Millennium Post

Wisdom of the past

Heeding historical precedents, the Indian government must seek deeper integration with the global economy and work towards even more market-oriented reforms

At a time when India is undergoing a serious economic crisis and the Prime Minister, Narendra Modi is busy in consulting economists and the stakeholders to find out ways and means to overcome it, an ADB publication has come out with a suggestion that the country needs deeper integration with global economy and further reform in labour and land markets, national railways and the banking system to sustain high growth. It is particularly important in the context of the budget to be tabled within a fortnight in the Parliament of India for which preparations are going on full swing with focus on pushing forward the market-led economy and reforms.

While emphasising on the 'market-led economy' as the major factor for rapid economic development, the publication 'Asia's Journey to Prosperity' has traced the history of economic development in the country from the era of the Mughal Empire to the present age, especially the last 50 years, to explain the rise and fall of its economic growth. There are lessons to be learnt from this work as to how and why we have travelled to the present stage of economic conditions and also the prospects and risks ahead.

Tracing pre-independence industrial development, it says that India had well-developed traditional industries during the Mughal Empire (1526–1858). Economic historians estimate it produced about 25 per cent of world industrial output in 1750 and was a major contributor to global textile exports. However, a long-run decline began around 1750 due to (i) political instability and battles between competing groups as the Mughal empire began to weaken; (ii) massive imports of cheap factory-based textiles and other manufacturing goods from Europe, particularly the UK, in the 1800s.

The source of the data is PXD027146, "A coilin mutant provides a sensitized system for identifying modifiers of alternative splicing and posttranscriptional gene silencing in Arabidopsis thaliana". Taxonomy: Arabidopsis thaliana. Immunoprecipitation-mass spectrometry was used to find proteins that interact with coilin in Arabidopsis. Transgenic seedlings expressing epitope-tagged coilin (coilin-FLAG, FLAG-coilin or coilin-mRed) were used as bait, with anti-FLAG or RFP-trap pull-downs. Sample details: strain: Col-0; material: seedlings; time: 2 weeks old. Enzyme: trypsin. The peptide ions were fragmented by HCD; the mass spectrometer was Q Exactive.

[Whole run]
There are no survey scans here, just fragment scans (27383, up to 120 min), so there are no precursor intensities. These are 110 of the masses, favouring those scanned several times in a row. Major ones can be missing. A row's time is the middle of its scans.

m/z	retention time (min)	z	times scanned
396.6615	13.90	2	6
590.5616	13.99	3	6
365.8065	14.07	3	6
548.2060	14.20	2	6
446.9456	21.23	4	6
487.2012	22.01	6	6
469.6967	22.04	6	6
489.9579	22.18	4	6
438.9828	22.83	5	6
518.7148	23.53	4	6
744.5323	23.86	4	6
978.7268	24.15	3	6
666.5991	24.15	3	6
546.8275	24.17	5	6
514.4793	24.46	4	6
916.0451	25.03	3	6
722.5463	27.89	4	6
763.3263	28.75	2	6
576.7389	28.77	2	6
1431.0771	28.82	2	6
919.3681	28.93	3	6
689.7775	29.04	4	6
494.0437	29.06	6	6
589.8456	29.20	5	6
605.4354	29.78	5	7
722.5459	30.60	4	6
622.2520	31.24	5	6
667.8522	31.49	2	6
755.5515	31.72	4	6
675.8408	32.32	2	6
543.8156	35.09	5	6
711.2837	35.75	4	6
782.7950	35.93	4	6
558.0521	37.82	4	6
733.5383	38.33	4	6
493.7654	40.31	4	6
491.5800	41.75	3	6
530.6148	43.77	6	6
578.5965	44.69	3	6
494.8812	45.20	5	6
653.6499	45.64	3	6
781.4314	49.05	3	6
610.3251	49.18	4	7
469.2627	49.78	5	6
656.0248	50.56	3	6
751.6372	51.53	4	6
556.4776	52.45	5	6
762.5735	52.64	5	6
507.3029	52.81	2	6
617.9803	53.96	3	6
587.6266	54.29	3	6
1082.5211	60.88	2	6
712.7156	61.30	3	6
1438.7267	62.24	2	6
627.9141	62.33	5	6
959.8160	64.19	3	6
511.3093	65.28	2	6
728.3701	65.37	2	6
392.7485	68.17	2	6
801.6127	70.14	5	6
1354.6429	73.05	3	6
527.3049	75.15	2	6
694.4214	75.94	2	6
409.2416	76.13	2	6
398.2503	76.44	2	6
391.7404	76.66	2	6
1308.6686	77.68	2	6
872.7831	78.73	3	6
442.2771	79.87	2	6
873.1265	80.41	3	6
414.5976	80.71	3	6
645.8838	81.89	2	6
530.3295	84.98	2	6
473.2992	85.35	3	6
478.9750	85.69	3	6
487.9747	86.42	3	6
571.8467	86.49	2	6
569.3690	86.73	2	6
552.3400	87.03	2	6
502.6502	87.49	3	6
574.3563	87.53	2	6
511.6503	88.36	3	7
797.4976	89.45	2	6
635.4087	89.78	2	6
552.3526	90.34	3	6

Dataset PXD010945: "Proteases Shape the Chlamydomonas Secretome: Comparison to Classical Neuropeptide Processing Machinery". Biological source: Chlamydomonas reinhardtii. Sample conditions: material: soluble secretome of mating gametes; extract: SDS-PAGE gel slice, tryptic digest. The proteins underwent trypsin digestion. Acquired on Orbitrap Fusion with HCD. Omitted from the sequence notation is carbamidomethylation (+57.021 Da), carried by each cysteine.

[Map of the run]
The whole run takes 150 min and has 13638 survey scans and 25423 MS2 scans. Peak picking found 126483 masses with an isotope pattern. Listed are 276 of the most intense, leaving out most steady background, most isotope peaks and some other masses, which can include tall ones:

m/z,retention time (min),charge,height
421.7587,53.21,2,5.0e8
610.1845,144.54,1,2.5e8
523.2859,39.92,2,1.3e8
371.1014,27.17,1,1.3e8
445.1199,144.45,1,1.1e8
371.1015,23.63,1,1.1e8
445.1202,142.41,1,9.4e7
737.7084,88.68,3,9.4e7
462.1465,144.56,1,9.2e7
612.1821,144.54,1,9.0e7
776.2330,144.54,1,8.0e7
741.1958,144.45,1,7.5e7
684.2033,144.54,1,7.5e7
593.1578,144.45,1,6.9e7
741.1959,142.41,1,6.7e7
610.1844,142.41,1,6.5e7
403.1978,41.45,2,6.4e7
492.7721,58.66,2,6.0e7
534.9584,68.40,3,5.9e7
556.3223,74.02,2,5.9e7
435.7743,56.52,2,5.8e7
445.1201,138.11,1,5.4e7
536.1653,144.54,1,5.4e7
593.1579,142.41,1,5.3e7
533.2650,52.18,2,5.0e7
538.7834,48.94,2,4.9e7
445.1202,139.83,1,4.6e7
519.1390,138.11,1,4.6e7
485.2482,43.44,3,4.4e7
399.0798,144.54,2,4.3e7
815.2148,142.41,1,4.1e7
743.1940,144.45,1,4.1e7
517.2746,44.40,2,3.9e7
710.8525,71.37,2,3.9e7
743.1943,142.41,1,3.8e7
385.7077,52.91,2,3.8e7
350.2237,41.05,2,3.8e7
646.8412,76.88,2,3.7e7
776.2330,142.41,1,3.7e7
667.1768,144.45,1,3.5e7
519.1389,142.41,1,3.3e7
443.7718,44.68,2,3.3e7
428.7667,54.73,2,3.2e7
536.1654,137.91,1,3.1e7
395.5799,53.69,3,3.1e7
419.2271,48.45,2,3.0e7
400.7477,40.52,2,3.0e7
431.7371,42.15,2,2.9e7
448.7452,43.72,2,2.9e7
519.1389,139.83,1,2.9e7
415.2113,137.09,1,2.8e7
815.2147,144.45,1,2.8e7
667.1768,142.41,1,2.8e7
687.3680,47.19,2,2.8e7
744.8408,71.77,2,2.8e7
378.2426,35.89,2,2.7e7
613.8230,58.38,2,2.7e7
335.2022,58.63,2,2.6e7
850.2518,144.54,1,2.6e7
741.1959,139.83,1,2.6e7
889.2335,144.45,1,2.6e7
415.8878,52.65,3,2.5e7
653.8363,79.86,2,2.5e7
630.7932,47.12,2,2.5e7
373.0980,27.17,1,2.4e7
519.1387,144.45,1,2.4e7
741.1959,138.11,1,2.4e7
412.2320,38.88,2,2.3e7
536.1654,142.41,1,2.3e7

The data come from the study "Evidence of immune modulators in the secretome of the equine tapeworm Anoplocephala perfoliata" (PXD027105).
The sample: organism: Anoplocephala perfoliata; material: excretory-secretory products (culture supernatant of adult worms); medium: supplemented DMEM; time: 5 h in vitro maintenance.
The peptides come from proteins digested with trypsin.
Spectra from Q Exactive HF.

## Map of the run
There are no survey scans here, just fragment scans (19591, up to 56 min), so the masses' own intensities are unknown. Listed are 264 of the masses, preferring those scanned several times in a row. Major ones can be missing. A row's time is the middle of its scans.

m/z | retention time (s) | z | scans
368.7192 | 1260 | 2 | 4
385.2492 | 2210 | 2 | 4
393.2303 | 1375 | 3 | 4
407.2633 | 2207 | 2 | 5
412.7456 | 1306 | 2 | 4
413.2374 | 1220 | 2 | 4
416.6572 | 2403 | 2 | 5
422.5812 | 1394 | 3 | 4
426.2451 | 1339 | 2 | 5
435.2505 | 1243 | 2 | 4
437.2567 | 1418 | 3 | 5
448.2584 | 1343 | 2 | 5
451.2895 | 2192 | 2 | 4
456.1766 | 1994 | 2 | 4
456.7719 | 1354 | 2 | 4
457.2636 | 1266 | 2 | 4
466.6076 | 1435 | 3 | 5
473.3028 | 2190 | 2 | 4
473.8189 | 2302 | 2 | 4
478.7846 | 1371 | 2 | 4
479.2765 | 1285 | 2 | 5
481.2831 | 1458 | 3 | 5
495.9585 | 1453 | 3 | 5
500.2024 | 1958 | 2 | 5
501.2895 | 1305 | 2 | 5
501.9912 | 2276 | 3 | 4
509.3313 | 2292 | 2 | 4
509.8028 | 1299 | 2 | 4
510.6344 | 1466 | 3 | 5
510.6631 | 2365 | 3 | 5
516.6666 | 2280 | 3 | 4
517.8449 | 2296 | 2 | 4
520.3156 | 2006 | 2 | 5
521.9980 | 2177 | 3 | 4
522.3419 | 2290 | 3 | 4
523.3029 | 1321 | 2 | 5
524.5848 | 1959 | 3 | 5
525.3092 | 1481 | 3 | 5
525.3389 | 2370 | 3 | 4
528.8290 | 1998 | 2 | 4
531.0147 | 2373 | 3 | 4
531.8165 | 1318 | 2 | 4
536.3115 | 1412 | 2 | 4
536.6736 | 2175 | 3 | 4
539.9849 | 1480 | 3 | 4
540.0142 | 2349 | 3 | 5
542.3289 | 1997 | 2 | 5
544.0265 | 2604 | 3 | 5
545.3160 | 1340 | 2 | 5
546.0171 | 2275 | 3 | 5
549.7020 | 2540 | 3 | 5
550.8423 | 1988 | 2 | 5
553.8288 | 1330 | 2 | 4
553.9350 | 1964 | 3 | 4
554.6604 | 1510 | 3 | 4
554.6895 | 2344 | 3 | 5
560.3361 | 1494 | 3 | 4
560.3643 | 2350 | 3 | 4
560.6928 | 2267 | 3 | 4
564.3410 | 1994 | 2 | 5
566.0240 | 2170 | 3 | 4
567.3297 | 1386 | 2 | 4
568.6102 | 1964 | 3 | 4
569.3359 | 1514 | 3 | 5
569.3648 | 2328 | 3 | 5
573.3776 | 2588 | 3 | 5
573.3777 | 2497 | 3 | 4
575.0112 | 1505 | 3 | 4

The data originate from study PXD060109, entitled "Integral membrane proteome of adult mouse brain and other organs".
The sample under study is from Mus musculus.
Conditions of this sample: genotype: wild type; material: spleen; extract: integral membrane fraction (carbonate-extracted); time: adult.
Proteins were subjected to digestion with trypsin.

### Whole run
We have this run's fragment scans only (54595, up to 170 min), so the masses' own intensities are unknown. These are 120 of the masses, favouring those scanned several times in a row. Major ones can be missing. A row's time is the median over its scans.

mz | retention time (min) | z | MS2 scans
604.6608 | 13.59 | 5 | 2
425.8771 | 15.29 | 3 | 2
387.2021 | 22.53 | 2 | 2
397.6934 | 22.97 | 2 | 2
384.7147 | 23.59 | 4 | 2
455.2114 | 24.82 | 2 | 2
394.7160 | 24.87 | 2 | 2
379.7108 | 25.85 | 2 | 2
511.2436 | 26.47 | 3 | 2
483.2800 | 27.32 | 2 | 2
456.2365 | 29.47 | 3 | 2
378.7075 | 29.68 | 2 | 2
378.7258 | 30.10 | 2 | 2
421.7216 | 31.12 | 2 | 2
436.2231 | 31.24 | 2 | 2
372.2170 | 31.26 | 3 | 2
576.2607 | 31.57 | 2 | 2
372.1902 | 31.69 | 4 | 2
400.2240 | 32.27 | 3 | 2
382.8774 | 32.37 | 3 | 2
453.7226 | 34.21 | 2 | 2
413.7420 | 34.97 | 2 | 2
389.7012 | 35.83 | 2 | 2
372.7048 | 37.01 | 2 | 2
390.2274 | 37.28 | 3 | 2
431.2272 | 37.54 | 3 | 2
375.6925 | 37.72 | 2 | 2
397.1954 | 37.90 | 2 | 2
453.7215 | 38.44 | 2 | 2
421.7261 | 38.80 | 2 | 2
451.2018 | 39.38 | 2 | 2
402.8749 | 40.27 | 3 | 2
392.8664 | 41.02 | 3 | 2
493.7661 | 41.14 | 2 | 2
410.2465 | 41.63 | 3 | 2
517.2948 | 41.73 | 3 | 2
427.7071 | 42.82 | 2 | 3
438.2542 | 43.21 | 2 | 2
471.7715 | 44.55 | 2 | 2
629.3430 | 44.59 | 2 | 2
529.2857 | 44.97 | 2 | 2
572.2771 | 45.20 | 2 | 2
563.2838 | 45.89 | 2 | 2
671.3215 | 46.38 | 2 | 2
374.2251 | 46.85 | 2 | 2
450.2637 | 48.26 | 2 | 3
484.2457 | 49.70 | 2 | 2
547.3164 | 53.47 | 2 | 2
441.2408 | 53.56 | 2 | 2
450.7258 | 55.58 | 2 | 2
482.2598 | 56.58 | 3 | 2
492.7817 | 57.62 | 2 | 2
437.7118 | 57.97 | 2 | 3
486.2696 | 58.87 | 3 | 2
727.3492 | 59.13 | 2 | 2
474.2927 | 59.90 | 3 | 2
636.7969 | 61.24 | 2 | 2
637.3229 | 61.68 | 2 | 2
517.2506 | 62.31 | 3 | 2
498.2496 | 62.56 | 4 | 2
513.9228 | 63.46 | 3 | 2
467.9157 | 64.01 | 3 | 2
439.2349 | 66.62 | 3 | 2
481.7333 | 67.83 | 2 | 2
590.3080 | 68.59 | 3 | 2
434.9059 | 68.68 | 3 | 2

The development of modern industries was slow under British rule (first through the East India Company from 1764 to 1857 and later through direct British government control from 1858 to 1947). An important reason was that British policy focused on using Indian resources to meet British needs rather than supporting indigenous industrial development, for example, by keeping tariffs low compared with other countries and discouraging Indian suppliers of manufacturing inputs. Nevertheless, there was some success in India's industrial development, led by a small group of merchants and traders. Industries included textiles, sugar, paper, cement, steel, shipbuilding and even some automobile production by the 1940s. Thus, in 1946, the share of modern manufacturing in national income was 8.7 per cent, compared with 1.9 per cent in 1900.

After independence in 1947, India used state-led industrialisation to accelerate economic growth, address widespread poverty and modernise the economy. The government chose key sectors to become state monopolies (for example, railways) and established exclusive rights to new investment in industries such as iron and steel, shipbuilding, mineral oils, coal, aircraft production and telecommunications, where new private investment was not allowed. While private firms were allowed in many other sectors, they faced regulatory requirements such as licensing (to guide the sector, location, and quantity of private investment) and import, foreign exchange, credit, and price controls.

The government established a planning agency to devise and implement five-year plans. Import controls included high tariffs, quotas and licensing. These were deemed necessary to develop a diversified industrial base and ensure scarce foreign exchange was used to import capital goods. Although the economy was under heavy state control with an inward-looking import substitution industrialisation strategy from the 1950s to the 1970s, state control changed in intensity over time. Policies in 1951–1965 were considered more liberal than afterwards. Investment licensing and import controls were less stringent until foreign exchange shortages grew serious. Some also considered the FDI regime relatively open during this period, as Prime Minister Jawaharlal Nehru saw the need for both foreign capital and technology.

But state control tightened from 1965 in response to a series of shocks and resulting economic problems. They included two years of serious drought, three wars with neighbours, a 1966 currency devaluation that largely failed and losses in some state elections by the dominant Congress Party. Prime Minister Indira Gandhi assumed office in 1966 and drove economic policy further toward state control with a greater focus on income redistribution. Measures included more stringent import licensing; nationalisation of banks, oil companies, and coal mines; restrictions on foreign companies and on the use of foreign exchange; restrictions on investment by large firms in sectors 'reserved' for small enterprises and barriers to laying off workers by firms with 300 or more employees (the 1976 threshold of 300 was further tightened to 100 in 1983).